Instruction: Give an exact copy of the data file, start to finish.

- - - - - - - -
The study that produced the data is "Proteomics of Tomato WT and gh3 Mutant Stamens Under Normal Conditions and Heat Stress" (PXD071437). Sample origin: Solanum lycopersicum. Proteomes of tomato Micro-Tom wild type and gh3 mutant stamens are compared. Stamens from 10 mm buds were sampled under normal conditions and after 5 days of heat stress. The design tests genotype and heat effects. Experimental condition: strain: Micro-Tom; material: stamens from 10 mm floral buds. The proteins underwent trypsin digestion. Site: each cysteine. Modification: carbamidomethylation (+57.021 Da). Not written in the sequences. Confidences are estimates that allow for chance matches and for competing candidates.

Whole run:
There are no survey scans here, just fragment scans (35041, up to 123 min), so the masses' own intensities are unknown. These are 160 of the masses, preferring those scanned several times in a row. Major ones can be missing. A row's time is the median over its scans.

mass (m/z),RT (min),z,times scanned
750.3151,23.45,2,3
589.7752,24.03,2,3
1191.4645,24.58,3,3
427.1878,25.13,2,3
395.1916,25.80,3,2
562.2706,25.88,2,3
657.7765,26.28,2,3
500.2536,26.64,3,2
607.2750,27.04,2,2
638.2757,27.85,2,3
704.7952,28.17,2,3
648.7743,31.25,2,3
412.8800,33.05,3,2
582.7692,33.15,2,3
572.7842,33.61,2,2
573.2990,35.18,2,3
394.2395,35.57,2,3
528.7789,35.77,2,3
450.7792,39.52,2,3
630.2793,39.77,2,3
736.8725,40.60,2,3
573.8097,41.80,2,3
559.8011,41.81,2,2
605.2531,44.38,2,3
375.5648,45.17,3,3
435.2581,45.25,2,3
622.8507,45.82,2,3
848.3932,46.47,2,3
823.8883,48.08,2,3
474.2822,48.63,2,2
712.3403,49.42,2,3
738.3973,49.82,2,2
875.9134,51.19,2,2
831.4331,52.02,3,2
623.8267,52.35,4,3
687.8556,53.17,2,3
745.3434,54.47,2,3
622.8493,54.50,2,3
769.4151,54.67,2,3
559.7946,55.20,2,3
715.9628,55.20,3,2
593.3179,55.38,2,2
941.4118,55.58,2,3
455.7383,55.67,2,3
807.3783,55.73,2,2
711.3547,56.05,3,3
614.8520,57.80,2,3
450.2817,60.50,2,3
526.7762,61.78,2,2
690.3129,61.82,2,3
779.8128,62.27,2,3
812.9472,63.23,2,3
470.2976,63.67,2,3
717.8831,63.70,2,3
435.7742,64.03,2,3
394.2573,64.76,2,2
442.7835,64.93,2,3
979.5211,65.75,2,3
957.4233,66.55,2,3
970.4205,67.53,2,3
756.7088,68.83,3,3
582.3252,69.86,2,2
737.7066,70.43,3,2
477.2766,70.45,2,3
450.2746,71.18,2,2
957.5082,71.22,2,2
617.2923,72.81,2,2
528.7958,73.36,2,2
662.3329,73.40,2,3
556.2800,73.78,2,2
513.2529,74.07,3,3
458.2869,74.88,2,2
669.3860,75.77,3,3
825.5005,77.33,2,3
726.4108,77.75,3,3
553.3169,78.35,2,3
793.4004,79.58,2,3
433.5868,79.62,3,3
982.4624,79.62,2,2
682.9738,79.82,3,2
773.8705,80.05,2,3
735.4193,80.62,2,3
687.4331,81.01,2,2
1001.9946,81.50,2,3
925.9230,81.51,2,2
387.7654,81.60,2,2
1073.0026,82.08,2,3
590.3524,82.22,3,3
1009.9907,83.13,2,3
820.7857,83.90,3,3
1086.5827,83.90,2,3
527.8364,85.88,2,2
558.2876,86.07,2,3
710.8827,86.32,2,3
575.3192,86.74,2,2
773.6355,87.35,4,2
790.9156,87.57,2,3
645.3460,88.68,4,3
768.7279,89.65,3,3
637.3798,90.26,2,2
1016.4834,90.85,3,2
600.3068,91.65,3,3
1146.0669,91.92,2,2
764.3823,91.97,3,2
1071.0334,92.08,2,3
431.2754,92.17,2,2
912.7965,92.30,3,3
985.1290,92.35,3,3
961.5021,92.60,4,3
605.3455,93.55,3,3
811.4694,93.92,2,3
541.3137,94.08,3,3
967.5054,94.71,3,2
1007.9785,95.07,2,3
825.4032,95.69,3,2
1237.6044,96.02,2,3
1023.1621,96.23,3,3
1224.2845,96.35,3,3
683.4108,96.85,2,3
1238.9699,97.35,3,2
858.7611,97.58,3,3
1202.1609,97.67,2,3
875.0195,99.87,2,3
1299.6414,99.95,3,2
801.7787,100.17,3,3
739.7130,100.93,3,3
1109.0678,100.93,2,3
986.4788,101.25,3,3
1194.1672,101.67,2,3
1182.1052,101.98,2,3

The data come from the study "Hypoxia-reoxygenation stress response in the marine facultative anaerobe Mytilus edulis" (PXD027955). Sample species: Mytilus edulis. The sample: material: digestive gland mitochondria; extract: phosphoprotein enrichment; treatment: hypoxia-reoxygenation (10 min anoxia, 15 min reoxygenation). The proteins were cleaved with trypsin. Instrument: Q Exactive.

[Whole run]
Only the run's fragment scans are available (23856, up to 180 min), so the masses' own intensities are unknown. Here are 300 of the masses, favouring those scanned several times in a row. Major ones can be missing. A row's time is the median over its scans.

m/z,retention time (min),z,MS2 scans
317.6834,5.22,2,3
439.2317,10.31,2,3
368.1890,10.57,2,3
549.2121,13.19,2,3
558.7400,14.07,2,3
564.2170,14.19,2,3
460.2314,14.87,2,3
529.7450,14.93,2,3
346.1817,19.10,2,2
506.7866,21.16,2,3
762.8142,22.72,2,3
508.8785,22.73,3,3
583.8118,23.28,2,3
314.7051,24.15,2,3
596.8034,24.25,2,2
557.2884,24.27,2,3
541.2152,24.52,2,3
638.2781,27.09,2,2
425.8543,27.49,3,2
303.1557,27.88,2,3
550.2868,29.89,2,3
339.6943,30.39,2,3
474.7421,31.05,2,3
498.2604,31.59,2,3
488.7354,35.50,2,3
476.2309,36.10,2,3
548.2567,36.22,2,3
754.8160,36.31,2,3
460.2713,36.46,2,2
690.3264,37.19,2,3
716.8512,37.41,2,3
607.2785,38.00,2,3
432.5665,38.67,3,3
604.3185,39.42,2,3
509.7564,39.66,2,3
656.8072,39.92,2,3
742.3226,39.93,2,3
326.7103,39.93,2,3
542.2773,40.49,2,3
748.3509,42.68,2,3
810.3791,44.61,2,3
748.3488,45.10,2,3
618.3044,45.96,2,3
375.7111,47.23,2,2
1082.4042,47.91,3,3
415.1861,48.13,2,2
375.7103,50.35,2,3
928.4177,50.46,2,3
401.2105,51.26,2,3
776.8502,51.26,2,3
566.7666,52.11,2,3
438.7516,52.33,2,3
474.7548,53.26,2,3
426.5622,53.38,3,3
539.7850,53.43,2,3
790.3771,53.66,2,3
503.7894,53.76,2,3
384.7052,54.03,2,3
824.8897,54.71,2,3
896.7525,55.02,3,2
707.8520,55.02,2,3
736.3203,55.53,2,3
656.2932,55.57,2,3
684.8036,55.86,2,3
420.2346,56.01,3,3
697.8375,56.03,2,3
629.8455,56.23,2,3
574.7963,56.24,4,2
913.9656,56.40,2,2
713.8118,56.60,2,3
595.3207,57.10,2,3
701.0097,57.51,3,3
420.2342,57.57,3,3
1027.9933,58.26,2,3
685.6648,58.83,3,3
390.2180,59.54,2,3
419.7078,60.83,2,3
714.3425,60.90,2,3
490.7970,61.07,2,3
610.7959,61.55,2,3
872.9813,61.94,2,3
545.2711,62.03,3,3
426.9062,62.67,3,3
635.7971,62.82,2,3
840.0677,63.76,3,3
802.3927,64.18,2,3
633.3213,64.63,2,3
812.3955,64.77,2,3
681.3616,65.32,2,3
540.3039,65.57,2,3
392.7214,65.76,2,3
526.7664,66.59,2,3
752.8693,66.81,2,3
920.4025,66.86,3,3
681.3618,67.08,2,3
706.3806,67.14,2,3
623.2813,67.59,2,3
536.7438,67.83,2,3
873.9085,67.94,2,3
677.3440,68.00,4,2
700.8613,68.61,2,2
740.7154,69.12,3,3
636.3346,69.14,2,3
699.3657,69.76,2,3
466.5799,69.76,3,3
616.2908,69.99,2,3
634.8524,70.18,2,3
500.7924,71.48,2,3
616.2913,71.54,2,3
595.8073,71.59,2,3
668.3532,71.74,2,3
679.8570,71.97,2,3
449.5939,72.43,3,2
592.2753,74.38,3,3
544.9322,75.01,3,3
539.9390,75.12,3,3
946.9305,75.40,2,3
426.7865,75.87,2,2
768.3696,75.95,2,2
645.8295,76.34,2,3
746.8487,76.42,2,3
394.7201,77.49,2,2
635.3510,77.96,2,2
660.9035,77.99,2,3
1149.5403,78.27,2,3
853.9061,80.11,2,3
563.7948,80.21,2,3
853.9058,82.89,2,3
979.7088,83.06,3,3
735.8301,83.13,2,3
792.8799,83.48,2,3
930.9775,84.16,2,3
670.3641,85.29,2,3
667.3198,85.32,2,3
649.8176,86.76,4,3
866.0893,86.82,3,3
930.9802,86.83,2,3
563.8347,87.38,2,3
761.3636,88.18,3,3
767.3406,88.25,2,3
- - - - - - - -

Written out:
The study that produced the data is "Proteomics of Tomato WT and gh3 Mutant Stamens Under Normal Conditions and Heat Stress" (PXD071437). Sample origin: Solanum lycopersicum. Proteomes of tomato Micro-Tom wild type and gh3 mutant stamens are compared. Stamens from 10 mm buds were sampled under normal conditions and after 5 days of heat stress. The design tests genotype and heat effects. Experimental condition: strain: Micro-Tom; material: stamens from 10 mm floral buds. The proteins underwent trypsin digestion. Site: each cysteine. Modification: carbamidomethylation (+57.021 Da). Not written in the sequences. Confidences are estimates that allow for chance matches and for competing candidates.

Whole run:
There are no survey scans here, just fragment scans (35041, up to 123 min), so the masses' own intensities are unknown. These are 160 of the masses, preferring those scanned several times in a row. Major ones can be missing. A row's time is the median over its scans.

mass (m/z),RT (min),z,times scanned
750.3151,23.45,2,3
589.7752,24.03,2,3
1191.4645,24.58,3,3
427.1878,25.13,2,3
395.1916,25.80,3,2
562.2706,25.88,2,3
657.7765,26.28,2,3
500.2536,26.64,3,2
607.2750,27.04,2,2
638.2757,27.85,2,3
704.7952,28.17,2,3
648.7743,31.25,2,3
412.8800,33.05,3,2
582.7692,33.15,2,3
572.7842,33.61,2,2
573.2990,35.18,2,3
394.2395,35.57,2,3
528.7789,35.77,2,3
450.7792,39.52,2,3
630.2793,39.77,2,3
736.8725,40.60,2,3
573.8097,41.80,2,3
559.8011,41.81,2,2
605.2531,44.38,2,3
375.5648,45.17,3,3
435.2581,45.25,2,3
622.8507,45.82,2,3
848.3932,46.47,2,3
823.8883,48.08,2,3
474.2822,48.63,2,2
712.3403,49.42,2,3
738.3973,49.82,2,2
875.9134,51.19,2,2
831.4331,52.02,3,2
623.8267,52.35,4,3
687.8556,53.17,2,3
745.3434,54.47,2,3
622.8493,54.50,2,3
769.4151,54.67,2,3
559.7946,55.20,2,3
715.9628,55.20,3,2
593.3179,55.38,2,2
941.4118,55.58,2,3
455.7383,55.67,2,3
807.3783,55.73,2,2
711.3547,56.05,3,3
614.8520,57.80,2,3
450.2817,60.50,2,3
526.7762,61.78,2,2
690.3129,61.82,2,3
779.8128,62.27,2,3
812.9472,63.23,2,3
470.2976,63.67,2,3
717.8831,63.70,2,3
435.7742,64.03,2,3
394.2573,64.76,2,2
442.7835,64.93,2,3
979.5211,65.75,2,3
957.4233,66.55,2,3
970.4205,67.53,2,3
756.7088,68.83,3,3
582.3252,69.86,2,2
737.7066,70.43,3,2
477.2766,70.45,2,3
450.2746,71.18,2,2
957.5082,71.22,2,2
617.2923,72.81,2,2
528.7958,73.36,2,2
662.3329,73.40,2,3
556.2800,73.78,2,2
513.2529,74.07,3,3
458.2869,74.88,2,2
669.3860,75.77,3,3
825.5005,77.33,2,3
726.4108,77.75,3,3
553.3169,78.35,2,3
793.4004,79.58,2,3
433.5868,79.62,3,3
982.4624,79.62,2,2
682.9738,79.82,3,2
773.8705,80.05,2,3
735.4193,80.62,2,3
687.4331,81.01,2,2
1001.9946,81.50,2,3
925.9230,81.51,2,2
387.7654,81.60,2,2
1073.0026,82.08,2,3
590.3524,82.22,3,3
1009.9907,83.13,2,3
820.7857,83.90,3,3
1086.5827,83.90,2,3
527.8364,85.88,2,2
558.2876,86.07,2,3
710.8827,86.32,2,3
575.3192,86.74,2,2
773.6355,87.35,4,2
790.9156,87.57,2,3
645.3460,88.68,4,3
768.7279,89.65,3,3
637.3798,90.26,2,2
1016.4834,90.85,3,2
600.3068,91.65,3,3
1146.0669,91.92,2,2
764.3823,91.97,3,2
1071.0334,92.08,2,3
431.2754,92.17,2,2
912.7965,92.30,3,3
985.1290,92.35,3,3
961.5021,92.60,4,3
605.3455,93.55,3,3
811.4694,93.92,2,3
541.3137,94.08,3,3
967.5054,94.71,3,2
1007.9785,95.07,2,3
825.4032,95.69,3,2
1237.6044,96.02,2,3
1023.1621,96.23,3,3
1224.2845,96.35,3,3
683.4108,96.85,2,3
1238.9699,97.35,3,2
858.7611,97.58,3,3
1202.1609,97.67,2,3
875.0195,99.87,2,3
1299.6414,99.95,3,2
801.7787,100.17,3,3
739.7130,100.93,3,3
1109.0678,100.93,2,3
986.4788,101.25,3,3
1194.1672,101.67,2,3
1182.1052,101.98,2,3

The data come from the study "Hypoxia-reoxygenation stress response in the marine facultative anaerobe Mytilus edulis" (PXD027955). Sample species: Mytilus edulis. The sample: material: digestive gland mitochondria; extract: phosphoprotein enrichment; treatment: hypoxia-reoxygenation (10 min anoxia, 15 min reoxygenation). The proteins were cleaved with trypsin. Instrument: Q Exactive.

[Whole run]
Only the run's fragment scans are available (23856, up to 180 min), so the masses' own intensities are unknown. Here are 300 of the masses, favouring those scanned several times in a row. Major ones can be missing. A row's time is the median over its scans.

m/z,retention time (min),z,MS2 scans
317.6834,5.22,2,3
439.2317,10.31,2,3
368.1890,10.57,2,3
549.2121,13.19,2,3
558.7400,14.07,2,3
564.2170,14.19,2,3
460.2314,14.87,2,3
529.7450,14.93,2,3
346.1817,19.10,2,2
506.7866,21.16,2,3
762.8142,22.72,2,3
508.8785,22.73,3,3
583.8118,23.28,2,3
314.7051,24.15,2,3
596.8034,24.25,2,2
557.2884,24.27,2,3
541.2152,24.52,2,3
638.2781,27.09,2,2
425.8543,27.49,3,2
303.1557,27.88,2,3
550.2868,29.89,2,3
339.6943,30.39,2,3
474.7421,31.05,2,3
498.2604,31.59,2,3
488.7354,35.50,2,3
476.2309,36.10,2,3
548.2567,36.22,2,3
754.8160,36.31,2,3
460.2713,36.46,2,2
690.3264,37.19,2,3
716.8512,37.41,2,3
607.2785,38.00,2,3
432.5665,38.67,3,3
604.3185,39.42,2,3
509.7564,39.66,2,3
656.8072,39.92,2,3
742.3226,39.93,2,3
326.7103,39.93,2,3
542.2773,40.49,2,3
748.3509,42.68,2,3
810.3791,44.61,2,3
748.3488,45.10,2,3
618.3044,45.96,2,3
375.7111,47.23,2,2
1082.4042,47.91,3,3
415.1861,48.13,2,2
375.7103,50.35,2,3
928.4177,50.46,2,3
401.2105,51.26,2,3
776.8502,51.26,2,3
566.7666,52.11,2,3
438.7516,52.33,2,3
474.7548,53.26,2,3
426.5622,53.38,3,3
539.7850,53.43,2,3
790.3771,53.66,2,3
503.7894,53.76,2,3
384.7052,54.03,2,3
824.8897,54.71,2,3
896.7525,55.02,3,2
707.8520,55.02,2,3
736.3203,55.53,2,3
656.2932,55.57,2,3
684.8036,55.86,2,3
420.2346,56.01,3,3
697.8375,56.03,2,3
629.8455,56.23,2,3
574.7963,56.24,4,2
913.9656,56.40,2,2
713.8118,56.60,2,3
595.3207,57.10,2,3
701.0097,57.51,3,3
420.2342,57.57,3,3
1027.9933,58.26,2,3
685.6648,58.83,3,3
390.2180,59.54,2,3
419.7078,60.83,2,3
714.3425,60.90,2,3
490.7970,61.07,2,3
610.7959,61.55,2,3
872.9813,61.94,2,3
545.2711,62.03,3,3
426.9062,62.67,3,3
635.7971,62.82,2,3
840.0677,63.76,3,3
802.3927,64.18,2,3
633.3213,64.63,2,3
812.3955,64.77,2,3
681.3616,65.32,2,3
540.3039,65.57,2,3
392.7214,65.76,2,3
526.7664,66.59,2,3
752.8693,66.81,2,3
920.4025,66.86,3,3
681.3618,67.08,2,3
706.3806,67.14,2,3
623.2813,67.59,2,3
536.7438,67.83,2,3
873.9085,67.94,2,3
677.3440,68.00,4,2
700.8613,68.61,2,2
740.7154,69.12,3,3
636.3346,69.14,2,3
699.3657,69.76,2,3
466.5799,69.76,3,3
616.2908,69.99,2,3
634.8524,70.18,2,3
500.7924,71.48,2,3
616.2913,71.54,2,3
595.8073,71.59,2,3
668.3532,71.74,2,3
679.8570,71.97,2,3
449.5939,72.43,3,2
592.2753,74.38,3,3
544.9322,75.01,3,3
539.9390,75.12,3,3
946.9305,75.40,2,3
426.7865,75.87,2,2
768.3696,75.95,2,2
645.8295,76.34,2,3
746.8487,76.42,2,3
394.7201,77.49,2,2
635.3510,77.96,2,2
660.9035,77.99,2,3
1149.5403,78.27,2,3
853.9061,80.11,2,3
563.7948,80.21,2,3
853.9058,82.89,2,3
979.7088,83.06,3,3
735.8301,83.13,2,3
792.8799,83.48,2,3
930.9775,84.16,2,3
670.3641,85.29,2,3
667.3198,85.32,2,3
649.8176,86.76,4,3
866.0893,86.82,3,3
930.9802,86.83,2,3
563.8347,87.38,2,3
761.3636,88.18,3,3
767.3406,88.25,2,3